HR Management & Compliance, Talent

How 1 in 5 Companies Are Like the New England Patriots

The New England Patriots “have no succession plan for Tom Brady,” the headline said. “New England has no backup plan for a quarterback,” said the commentator.

Patriots

Editorial credit: Debby Wong / Shutterstock.com

That makes the legendary NFL team arguably one of the best professional football teams of all time—a lot like many companies today.

That’s certainly what we found in our Talent Intelligence and Management Report 2019–2020. We at Eightfold, a talent intelligence platform, conducted 1,500 interviews during summer 2019, speaking to CEOs and CHROs of enterprises in the United States and several European countries. We also spoke with samples of their full-time employees.

Lack of Succession Planning Across the Globe

In the United States, 17% of companies said they have no succession plans at all. Double that in Germany—35% said they have none.

For those companies that do have succession plans, they’re often just for C-level executives. Forty percent of U.S. companies said their succession plans were just for the C-suite. In the United Kingdom, France, and Germany, 28%, 32%, and 35% of companies, respectively, said the same.

About one in five companies in the United States and Europe said their succession planning is adequate for all roles.

All that’s happening in a job market where unemployment rates, particularly in the United States, are at the lowest level since 1969, and it’s a lot easier to quit a job for a new one than a decade ago.

We might hypothesize that companies don’t see the importance of succession planning.

But actually, they do.

Succession Plans Are Important, Though

In the United States, a full 80% of the firms we surveyed said they’d benefit from more efficient succession planning. Among European respondents, a solid majority also agreed.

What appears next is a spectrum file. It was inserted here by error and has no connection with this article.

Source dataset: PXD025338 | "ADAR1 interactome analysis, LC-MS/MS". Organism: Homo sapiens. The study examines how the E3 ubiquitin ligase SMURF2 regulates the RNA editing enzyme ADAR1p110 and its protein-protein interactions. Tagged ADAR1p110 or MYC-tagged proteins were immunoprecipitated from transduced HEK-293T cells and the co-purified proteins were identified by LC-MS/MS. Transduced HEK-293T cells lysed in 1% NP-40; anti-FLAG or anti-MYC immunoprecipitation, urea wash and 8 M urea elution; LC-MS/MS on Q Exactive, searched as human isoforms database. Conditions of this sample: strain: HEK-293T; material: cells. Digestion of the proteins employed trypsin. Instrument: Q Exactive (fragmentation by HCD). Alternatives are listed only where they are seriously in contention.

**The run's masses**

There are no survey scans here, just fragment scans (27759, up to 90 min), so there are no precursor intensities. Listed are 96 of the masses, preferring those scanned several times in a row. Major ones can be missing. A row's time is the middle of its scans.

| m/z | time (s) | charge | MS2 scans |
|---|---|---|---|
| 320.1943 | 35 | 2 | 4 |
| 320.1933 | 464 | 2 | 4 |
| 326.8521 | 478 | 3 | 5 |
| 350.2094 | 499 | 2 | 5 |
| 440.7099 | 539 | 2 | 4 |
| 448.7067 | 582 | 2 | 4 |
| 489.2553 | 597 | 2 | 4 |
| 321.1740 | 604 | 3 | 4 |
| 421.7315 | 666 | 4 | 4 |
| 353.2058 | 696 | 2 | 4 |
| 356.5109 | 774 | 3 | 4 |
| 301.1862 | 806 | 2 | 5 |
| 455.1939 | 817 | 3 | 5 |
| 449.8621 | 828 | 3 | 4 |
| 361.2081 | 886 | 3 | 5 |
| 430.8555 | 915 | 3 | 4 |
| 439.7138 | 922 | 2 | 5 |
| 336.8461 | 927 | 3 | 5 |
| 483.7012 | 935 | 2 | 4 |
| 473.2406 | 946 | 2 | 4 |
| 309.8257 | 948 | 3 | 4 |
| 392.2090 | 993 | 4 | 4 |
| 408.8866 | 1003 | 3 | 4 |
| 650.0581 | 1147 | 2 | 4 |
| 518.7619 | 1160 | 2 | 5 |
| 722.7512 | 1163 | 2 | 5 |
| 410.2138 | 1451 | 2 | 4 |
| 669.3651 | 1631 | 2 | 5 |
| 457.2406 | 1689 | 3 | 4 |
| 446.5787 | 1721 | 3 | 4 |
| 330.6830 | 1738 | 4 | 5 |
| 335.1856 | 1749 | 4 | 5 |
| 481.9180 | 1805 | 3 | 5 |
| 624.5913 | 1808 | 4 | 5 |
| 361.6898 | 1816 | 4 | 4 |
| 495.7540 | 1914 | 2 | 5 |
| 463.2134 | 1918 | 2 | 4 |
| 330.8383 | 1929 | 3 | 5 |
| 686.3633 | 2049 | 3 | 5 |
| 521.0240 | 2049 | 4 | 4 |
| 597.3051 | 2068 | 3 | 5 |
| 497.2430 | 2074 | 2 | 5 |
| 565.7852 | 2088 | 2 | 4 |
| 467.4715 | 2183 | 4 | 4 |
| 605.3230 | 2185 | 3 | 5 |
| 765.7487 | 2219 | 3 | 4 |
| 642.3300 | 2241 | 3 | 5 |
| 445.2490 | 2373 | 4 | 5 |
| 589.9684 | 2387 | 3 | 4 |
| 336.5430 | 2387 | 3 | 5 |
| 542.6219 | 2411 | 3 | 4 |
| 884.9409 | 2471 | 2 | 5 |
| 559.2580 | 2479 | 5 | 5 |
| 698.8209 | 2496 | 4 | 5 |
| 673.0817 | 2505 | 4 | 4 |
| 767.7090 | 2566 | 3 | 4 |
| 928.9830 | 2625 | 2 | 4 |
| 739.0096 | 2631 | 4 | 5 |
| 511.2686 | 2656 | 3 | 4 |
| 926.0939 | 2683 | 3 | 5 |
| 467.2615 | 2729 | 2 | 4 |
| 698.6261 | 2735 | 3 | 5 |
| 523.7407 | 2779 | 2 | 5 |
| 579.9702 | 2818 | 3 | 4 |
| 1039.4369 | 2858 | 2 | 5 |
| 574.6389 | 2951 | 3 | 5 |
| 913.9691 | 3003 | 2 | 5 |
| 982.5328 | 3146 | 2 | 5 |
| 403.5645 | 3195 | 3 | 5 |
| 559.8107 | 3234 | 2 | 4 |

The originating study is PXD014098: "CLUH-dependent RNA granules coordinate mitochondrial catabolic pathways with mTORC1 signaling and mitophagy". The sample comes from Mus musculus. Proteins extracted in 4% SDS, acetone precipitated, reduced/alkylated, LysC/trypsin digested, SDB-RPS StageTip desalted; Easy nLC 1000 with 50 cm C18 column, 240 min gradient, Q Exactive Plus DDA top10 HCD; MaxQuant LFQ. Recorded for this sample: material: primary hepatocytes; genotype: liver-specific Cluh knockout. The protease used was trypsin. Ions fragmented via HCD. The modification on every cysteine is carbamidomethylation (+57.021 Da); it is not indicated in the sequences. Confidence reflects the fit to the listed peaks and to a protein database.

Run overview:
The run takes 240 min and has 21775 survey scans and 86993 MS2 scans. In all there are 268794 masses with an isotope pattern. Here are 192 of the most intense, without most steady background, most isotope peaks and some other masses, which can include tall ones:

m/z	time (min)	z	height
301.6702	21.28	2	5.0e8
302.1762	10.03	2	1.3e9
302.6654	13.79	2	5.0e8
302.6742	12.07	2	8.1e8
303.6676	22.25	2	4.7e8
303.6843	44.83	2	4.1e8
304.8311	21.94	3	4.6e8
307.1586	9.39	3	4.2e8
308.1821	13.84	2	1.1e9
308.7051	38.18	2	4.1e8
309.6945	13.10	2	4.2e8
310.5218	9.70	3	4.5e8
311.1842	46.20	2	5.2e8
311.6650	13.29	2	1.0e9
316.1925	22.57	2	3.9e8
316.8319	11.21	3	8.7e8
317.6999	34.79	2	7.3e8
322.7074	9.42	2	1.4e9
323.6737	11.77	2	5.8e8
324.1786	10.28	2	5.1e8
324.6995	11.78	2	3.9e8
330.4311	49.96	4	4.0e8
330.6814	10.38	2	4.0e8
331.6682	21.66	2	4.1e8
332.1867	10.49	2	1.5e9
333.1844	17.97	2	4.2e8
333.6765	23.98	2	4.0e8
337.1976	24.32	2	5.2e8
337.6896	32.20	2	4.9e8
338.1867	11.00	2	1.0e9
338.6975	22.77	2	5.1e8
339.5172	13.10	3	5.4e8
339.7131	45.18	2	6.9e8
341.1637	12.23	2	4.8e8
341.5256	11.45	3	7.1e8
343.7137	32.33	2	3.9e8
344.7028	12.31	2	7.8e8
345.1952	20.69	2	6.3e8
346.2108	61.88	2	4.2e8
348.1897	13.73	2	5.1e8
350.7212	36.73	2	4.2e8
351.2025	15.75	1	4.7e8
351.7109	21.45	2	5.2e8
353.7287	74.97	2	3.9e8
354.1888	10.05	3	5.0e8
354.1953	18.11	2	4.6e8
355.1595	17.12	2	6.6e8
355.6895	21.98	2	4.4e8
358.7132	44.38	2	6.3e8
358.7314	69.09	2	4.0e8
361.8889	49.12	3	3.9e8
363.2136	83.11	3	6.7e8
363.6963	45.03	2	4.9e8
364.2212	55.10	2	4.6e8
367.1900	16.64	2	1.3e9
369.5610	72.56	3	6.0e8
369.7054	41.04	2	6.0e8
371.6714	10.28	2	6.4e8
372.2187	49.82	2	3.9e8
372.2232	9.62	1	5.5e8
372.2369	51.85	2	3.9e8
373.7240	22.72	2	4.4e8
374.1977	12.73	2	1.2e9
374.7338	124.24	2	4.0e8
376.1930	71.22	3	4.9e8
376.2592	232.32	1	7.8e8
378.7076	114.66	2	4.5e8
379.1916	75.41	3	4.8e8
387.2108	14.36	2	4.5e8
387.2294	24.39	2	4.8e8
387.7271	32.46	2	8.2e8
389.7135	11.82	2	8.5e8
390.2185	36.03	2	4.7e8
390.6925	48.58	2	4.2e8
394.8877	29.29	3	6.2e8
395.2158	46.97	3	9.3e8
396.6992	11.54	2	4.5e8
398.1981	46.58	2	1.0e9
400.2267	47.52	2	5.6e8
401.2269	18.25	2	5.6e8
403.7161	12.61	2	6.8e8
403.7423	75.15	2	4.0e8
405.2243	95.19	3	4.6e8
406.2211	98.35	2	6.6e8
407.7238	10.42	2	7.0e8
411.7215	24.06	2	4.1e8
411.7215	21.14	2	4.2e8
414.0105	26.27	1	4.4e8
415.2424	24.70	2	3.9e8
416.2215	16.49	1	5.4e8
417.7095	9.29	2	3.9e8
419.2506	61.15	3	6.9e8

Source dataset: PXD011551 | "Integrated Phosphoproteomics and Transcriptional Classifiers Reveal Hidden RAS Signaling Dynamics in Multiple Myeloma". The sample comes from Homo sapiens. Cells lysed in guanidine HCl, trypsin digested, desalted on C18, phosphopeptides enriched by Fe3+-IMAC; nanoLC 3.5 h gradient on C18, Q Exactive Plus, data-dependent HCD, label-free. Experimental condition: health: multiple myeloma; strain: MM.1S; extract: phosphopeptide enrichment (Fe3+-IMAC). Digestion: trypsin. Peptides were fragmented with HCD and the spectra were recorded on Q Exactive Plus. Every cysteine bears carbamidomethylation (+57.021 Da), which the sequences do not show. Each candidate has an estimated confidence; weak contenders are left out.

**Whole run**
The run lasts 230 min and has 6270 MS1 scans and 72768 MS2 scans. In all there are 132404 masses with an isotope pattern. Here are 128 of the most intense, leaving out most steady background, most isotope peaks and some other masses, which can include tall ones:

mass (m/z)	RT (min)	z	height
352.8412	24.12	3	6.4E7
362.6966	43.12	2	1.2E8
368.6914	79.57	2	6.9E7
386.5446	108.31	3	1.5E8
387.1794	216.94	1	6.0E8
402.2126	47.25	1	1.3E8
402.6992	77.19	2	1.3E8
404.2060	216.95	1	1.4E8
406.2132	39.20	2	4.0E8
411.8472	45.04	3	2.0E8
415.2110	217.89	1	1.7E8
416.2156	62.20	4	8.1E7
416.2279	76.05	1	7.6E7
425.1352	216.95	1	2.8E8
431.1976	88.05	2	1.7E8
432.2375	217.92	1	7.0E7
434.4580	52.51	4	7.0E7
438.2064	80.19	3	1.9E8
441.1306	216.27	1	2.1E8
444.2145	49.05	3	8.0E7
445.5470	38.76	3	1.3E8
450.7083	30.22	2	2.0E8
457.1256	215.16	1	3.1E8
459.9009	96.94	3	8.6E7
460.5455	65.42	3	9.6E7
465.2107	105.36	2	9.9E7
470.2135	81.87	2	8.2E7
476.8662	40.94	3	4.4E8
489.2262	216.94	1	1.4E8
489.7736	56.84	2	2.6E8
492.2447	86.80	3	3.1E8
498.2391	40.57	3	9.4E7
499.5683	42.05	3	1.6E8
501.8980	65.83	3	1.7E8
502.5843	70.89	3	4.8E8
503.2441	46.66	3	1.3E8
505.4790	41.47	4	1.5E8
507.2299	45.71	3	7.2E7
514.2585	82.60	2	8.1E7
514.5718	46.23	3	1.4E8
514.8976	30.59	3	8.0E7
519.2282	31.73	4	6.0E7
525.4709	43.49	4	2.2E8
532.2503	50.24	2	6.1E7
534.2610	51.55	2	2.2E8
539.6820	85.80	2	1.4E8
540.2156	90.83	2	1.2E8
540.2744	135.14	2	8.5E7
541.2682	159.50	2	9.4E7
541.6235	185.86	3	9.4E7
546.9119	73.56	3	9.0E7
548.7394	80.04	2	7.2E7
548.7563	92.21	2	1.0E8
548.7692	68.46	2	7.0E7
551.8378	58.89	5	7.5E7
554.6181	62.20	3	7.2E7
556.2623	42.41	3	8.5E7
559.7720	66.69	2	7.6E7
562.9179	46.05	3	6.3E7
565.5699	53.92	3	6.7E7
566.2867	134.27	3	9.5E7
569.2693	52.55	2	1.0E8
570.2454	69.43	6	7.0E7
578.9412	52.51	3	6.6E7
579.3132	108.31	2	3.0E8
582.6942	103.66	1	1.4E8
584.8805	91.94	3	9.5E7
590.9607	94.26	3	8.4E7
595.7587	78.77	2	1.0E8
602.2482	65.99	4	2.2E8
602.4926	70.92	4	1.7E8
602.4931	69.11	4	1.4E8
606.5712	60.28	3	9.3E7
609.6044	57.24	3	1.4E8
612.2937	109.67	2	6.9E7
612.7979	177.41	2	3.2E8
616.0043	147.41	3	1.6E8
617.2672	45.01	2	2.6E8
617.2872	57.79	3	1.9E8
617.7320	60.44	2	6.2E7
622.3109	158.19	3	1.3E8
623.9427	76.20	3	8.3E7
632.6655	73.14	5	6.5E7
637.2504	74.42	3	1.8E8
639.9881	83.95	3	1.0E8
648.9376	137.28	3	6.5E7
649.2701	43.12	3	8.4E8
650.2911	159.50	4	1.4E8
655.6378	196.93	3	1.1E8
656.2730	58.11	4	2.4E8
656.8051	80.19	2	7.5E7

What’s the problem here?

My hunch is this:

  • Companies don’t have a good read on who’s about to quit. In large companies, they’re not keeping track in any real sophisticated way of who is a flight risk based on a lack of growth opportunities or other factors.
  • HR asks people why they quit in exit interviews after they leave! Managers aren’t proactively going to people and saying, “What do you like about your job that we can keep doing? What do you want to do less of? What do you want to do next?” often enough.
  • Companies don’t have a handle on what skills people have. Jonathan’s job in the Chicago office becomes open. Kate in Dallas would be perfect to fill it. But the Chicago folks don’t realize Kate has all the right skills and potential. Why? Existing succession-planning processes don’t scale and aren’t able to consider what skills people have.
  • Employees are told they’re supposed to “manage their own careers.” But, they don’t have enough information on internal roles to make that happen. There are roles that are open that might be a fit for them, but they don’t realize they have the skills or potential. Or, for roles that’d be great in the future for them, they don’t know what they need to do to get them, like what skills or experience or certifications they may need. So they quit for more growth and more money and a new challenge somewhere else.